Project Summary

Title: Collaborative Research: Interactive and intelligent searching of biological images by query and network navigation with learning capabilities

 

Supported by: US National Science Foundation Award Number 0808632.

 

Problem: A fundamental and hard question in biology is identification: given a biological sample,

we want to identify its closest match among a set of known samples. In this proposal, we focus on

nematodes, which are a very important group of animals. Despite their importance, nematode

research has not reached the desired level of maturity. A key problem is that nematodes are

particularly difficult to identify: the average identification currently takes approximately 2 days, and

a researcher needs 3-5 years of effort to obtain “fluency”. The major limiting factors are: (a) the lack

of tools and automation, (b) the need for book-based image comparison, and (c) the need for

expertise in order to use the existing resources. The few existing databases and tools are more geared

towards seasoned researchers and are of limited use to novice or high school students. We identify

three distinct but related scenarios pertaining to the problem of identification:

Scenario 1 –searching: How can I find the closest “image” among a set to a new digitized "image"?

Scenario 2 - mining: Given a set of "images", can I identify structure and patterns?

Scenario 3 - browsing: How can I help the user navigate the data set effectively to find the

sample that matches better the "image" in his/her microscope?

 

Previous work: There is a vast literature in image searching by example (an area where the PIs

have major contributions), which could partly answer scenarios 1 and 2. However, the unique

features of our target images make the adoption of previous techniques non trivial. First, we use the

term "image" to denote a set of images that scan the body of the object of interest (think MRI

images). Second, our images are typically low-contrast and mostly monochrome. Third, the least

pronounced features are often the most important for the identification of a species. Fourth, similar

looking features occur in unrelated species and can easily cause mistakes.

 

Vision: Our vision is to make nematode identification a simple process of point-and-click. Our goals

are to make it easy for anyone to query, and identify species. Our goal is to: (a) make research easier,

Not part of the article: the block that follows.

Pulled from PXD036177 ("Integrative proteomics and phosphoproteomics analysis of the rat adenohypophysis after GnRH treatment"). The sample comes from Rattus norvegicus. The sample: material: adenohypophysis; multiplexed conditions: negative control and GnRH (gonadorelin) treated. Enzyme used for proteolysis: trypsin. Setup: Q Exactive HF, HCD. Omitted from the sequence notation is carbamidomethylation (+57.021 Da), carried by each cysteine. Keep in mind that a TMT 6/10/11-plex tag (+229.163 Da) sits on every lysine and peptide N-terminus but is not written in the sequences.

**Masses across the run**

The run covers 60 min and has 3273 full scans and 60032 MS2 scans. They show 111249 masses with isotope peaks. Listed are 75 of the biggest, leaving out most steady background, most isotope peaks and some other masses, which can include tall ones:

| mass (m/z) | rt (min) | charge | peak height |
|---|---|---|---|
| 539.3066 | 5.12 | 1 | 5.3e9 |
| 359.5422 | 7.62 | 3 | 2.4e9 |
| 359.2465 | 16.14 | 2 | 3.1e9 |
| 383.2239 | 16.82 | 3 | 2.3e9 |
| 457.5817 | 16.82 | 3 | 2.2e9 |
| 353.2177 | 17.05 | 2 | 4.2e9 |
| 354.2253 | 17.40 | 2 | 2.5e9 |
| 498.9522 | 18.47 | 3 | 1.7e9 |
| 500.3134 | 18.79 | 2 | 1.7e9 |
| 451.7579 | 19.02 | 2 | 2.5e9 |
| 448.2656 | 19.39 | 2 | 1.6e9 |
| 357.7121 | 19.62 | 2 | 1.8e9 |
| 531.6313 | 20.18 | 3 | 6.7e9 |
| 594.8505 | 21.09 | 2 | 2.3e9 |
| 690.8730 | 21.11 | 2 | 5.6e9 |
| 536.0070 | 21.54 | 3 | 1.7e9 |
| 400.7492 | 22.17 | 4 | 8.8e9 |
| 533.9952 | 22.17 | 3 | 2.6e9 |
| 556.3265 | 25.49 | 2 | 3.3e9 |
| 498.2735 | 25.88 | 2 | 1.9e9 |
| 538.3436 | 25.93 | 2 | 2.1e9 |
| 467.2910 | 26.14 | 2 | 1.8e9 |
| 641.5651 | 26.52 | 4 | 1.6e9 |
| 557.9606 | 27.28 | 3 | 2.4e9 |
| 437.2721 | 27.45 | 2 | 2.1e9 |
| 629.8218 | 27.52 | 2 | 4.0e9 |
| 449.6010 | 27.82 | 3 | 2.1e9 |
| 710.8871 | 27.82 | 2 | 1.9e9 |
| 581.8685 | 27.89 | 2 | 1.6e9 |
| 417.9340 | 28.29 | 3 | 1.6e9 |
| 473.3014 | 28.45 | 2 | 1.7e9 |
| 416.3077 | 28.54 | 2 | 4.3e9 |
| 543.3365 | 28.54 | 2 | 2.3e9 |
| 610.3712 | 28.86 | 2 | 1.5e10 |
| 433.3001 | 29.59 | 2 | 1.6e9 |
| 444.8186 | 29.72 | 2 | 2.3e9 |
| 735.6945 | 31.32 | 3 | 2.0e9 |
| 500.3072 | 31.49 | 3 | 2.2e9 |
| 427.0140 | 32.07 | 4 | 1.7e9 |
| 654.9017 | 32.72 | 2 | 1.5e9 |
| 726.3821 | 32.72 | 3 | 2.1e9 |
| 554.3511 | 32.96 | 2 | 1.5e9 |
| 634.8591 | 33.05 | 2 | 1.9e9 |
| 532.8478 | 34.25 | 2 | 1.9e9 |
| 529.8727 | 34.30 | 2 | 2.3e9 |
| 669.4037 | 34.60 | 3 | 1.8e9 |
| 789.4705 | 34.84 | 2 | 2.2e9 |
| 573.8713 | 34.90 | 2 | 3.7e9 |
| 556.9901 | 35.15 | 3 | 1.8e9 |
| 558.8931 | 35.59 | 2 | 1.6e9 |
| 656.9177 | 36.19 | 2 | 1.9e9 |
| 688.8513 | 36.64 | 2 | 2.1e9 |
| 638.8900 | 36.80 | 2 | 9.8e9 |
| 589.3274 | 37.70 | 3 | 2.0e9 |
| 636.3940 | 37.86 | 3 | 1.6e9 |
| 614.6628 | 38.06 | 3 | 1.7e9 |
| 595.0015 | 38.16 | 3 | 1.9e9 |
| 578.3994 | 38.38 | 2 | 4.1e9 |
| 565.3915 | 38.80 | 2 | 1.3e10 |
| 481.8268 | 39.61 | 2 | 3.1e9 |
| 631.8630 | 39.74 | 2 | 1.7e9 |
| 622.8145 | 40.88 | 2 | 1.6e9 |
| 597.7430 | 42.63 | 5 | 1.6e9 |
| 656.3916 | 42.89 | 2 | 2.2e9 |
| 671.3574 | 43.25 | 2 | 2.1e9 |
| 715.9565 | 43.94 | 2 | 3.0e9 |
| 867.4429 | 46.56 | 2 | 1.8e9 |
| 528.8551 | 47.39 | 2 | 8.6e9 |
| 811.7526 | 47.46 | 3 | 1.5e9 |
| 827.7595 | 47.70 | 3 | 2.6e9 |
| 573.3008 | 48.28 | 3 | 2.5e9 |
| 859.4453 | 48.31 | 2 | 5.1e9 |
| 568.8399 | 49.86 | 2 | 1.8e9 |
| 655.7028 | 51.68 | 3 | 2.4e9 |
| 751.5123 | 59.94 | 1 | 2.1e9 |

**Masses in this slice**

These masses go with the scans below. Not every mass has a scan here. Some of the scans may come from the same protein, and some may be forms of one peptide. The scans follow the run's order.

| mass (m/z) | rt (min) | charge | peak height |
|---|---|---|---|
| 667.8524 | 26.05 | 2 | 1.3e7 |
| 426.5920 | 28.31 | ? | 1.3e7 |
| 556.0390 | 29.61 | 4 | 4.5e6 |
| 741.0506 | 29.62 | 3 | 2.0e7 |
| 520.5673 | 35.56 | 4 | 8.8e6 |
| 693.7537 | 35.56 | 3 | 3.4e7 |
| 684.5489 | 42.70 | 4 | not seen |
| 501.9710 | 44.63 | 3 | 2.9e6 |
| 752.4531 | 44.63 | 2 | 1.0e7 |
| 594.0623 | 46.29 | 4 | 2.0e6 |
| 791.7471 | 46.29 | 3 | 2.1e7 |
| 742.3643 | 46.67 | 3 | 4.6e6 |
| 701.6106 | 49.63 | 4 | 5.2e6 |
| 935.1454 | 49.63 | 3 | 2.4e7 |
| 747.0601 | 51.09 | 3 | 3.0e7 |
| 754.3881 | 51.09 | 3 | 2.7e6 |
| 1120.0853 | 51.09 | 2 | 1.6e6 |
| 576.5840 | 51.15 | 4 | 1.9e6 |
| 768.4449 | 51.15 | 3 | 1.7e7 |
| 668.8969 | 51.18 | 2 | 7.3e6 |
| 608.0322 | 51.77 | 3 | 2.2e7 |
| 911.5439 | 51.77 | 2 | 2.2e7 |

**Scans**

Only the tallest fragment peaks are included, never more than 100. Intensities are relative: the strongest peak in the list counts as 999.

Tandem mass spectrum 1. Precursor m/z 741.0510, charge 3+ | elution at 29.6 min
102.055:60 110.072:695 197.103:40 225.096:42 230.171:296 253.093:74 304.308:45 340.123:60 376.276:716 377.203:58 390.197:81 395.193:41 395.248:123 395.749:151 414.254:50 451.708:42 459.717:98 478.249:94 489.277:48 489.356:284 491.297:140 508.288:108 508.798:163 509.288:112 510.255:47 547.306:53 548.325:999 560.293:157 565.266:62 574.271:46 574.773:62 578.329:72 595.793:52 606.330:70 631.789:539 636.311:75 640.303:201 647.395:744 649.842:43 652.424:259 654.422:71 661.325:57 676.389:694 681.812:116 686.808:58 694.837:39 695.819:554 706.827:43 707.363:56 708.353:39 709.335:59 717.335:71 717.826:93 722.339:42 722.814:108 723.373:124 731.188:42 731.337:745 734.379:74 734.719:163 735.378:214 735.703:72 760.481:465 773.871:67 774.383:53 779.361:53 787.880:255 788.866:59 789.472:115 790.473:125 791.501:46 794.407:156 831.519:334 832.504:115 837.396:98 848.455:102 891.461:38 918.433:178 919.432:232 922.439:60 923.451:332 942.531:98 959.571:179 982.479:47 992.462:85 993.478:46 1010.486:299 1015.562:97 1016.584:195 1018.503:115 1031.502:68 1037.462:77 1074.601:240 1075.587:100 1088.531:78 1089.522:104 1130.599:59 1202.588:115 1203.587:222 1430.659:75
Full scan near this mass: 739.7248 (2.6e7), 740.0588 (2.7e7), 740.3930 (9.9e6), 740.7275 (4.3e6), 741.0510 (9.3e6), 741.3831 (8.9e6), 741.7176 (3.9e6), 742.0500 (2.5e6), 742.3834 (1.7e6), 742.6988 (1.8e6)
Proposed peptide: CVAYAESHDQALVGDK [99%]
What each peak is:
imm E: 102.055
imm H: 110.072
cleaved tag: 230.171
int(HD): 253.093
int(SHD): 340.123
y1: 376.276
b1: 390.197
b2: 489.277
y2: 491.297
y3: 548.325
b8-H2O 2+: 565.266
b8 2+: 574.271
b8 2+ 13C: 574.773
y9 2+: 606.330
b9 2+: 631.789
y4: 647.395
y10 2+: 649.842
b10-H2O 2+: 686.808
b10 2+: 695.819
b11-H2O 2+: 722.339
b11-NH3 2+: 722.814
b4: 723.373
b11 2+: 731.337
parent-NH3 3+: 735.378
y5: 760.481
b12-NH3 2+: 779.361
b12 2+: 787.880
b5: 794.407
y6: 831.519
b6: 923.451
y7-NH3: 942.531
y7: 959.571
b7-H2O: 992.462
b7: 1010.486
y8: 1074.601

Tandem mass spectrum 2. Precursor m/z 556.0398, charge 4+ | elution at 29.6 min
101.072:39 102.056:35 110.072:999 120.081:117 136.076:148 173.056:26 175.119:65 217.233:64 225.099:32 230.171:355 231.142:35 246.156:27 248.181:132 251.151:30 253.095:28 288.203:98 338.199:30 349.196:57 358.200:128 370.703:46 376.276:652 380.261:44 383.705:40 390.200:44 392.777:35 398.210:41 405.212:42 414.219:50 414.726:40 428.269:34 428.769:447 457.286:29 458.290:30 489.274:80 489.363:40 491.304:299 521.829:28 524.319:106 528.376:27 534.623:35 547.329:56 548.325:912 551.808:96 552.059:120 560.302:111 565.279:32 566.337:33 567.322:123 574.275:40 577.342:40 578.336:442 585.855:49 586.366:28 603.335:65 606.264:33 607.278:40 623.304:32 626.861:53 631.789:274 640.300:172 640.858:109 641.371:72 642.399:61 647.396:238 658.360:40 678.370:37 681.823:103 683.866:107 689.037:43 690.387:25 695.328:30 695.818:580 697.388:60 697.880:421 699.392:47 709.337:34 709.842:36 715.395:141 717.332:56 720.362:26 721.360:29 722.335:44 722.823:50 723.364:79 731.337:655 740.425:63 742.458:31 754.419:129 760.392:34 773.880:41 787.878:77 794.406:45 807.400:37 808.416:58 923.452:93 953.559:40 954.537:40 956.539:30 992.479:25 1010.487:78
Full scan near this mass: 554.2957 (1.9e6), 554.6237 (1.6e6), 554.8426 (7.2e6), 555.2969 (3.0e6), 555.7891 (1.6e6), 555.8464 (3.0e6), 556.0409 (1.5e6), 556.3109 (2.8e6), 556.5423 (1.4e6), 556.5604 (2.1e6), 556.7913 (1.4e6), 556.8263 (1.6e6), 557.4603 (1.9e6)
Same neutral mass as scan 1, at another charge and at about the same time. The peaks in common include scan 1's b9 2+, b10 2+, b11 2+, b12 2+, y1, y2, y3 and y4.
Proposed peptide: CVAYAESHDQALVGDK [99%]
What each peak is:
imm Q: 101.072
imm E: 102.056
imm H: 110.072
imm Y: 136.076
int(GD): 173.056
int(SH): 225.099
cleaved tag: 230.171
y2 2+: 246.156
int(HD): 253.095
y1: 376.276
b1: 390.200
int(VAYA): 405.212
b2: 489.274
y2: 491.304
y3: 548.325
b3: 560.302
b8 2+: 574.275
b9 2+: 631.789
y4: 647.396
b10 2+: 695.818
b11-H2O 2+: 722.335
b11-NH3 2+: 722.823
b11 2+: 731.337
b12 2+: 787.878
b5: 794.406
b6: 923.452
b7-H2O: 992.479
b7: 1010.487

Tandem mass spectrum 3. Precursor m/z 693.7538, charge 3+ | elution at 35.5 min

(b) make biology popular by making it accessible, and (c) harness and integrate both the data and the

experience of experts, students, and amateurs into a searchable interactive high-quality nematode

database.

 

Intellectual Merit: We propose to develop a computer-assisted interactive navigation process,

which intelligently assists and learns from the user. We propose to develop novel and customize

existing techniques, and to integrate capabilities into a comprehensive framework. We propose to

use nematodes, which are particularly challenging to work with as mentioned above. However, our

work can extend to many other biological databases. The main research challenges are the extraction

of features and similarity functions for nematodes, and the mining, clustering and anomaly detection

for image and non-image data.

The novelty of our approach is twofold. First, we step away from a tree-based classification approach

in order to make the identification process more robust to human errors. We propose to evaluate and

use methods using richly-connected networks representing the similarity of samples, and

multidimensional feature space to identify discriminating features. Second, our approach enables us

to operate in a human-centric way in a world of imperfections and subjectivity: it is designed to

handle vague "looks like this" decisions and at the same time leverage humans' superior visual

cognition compared to machines.

 

Broader Impact: The proposed work can revolutionize nematode research by reducing the

identification time by an order of magnitude (from days to hours). Nematodes have direct and

significant effect on humans, animals, and agriculture. For example, four species of nematode

parasites infect over 2 billion people worldwide, and one type of nematode causes one-third of the

total estimated worldwide annual yield losses to all soybean pathogens. This project encompasses a

highly interdisciplinary team including one HBCU and one Hispanic Serving Institution. This will

provide a unique setting for the training of graduate and undergraduate students in the sciences and

engineering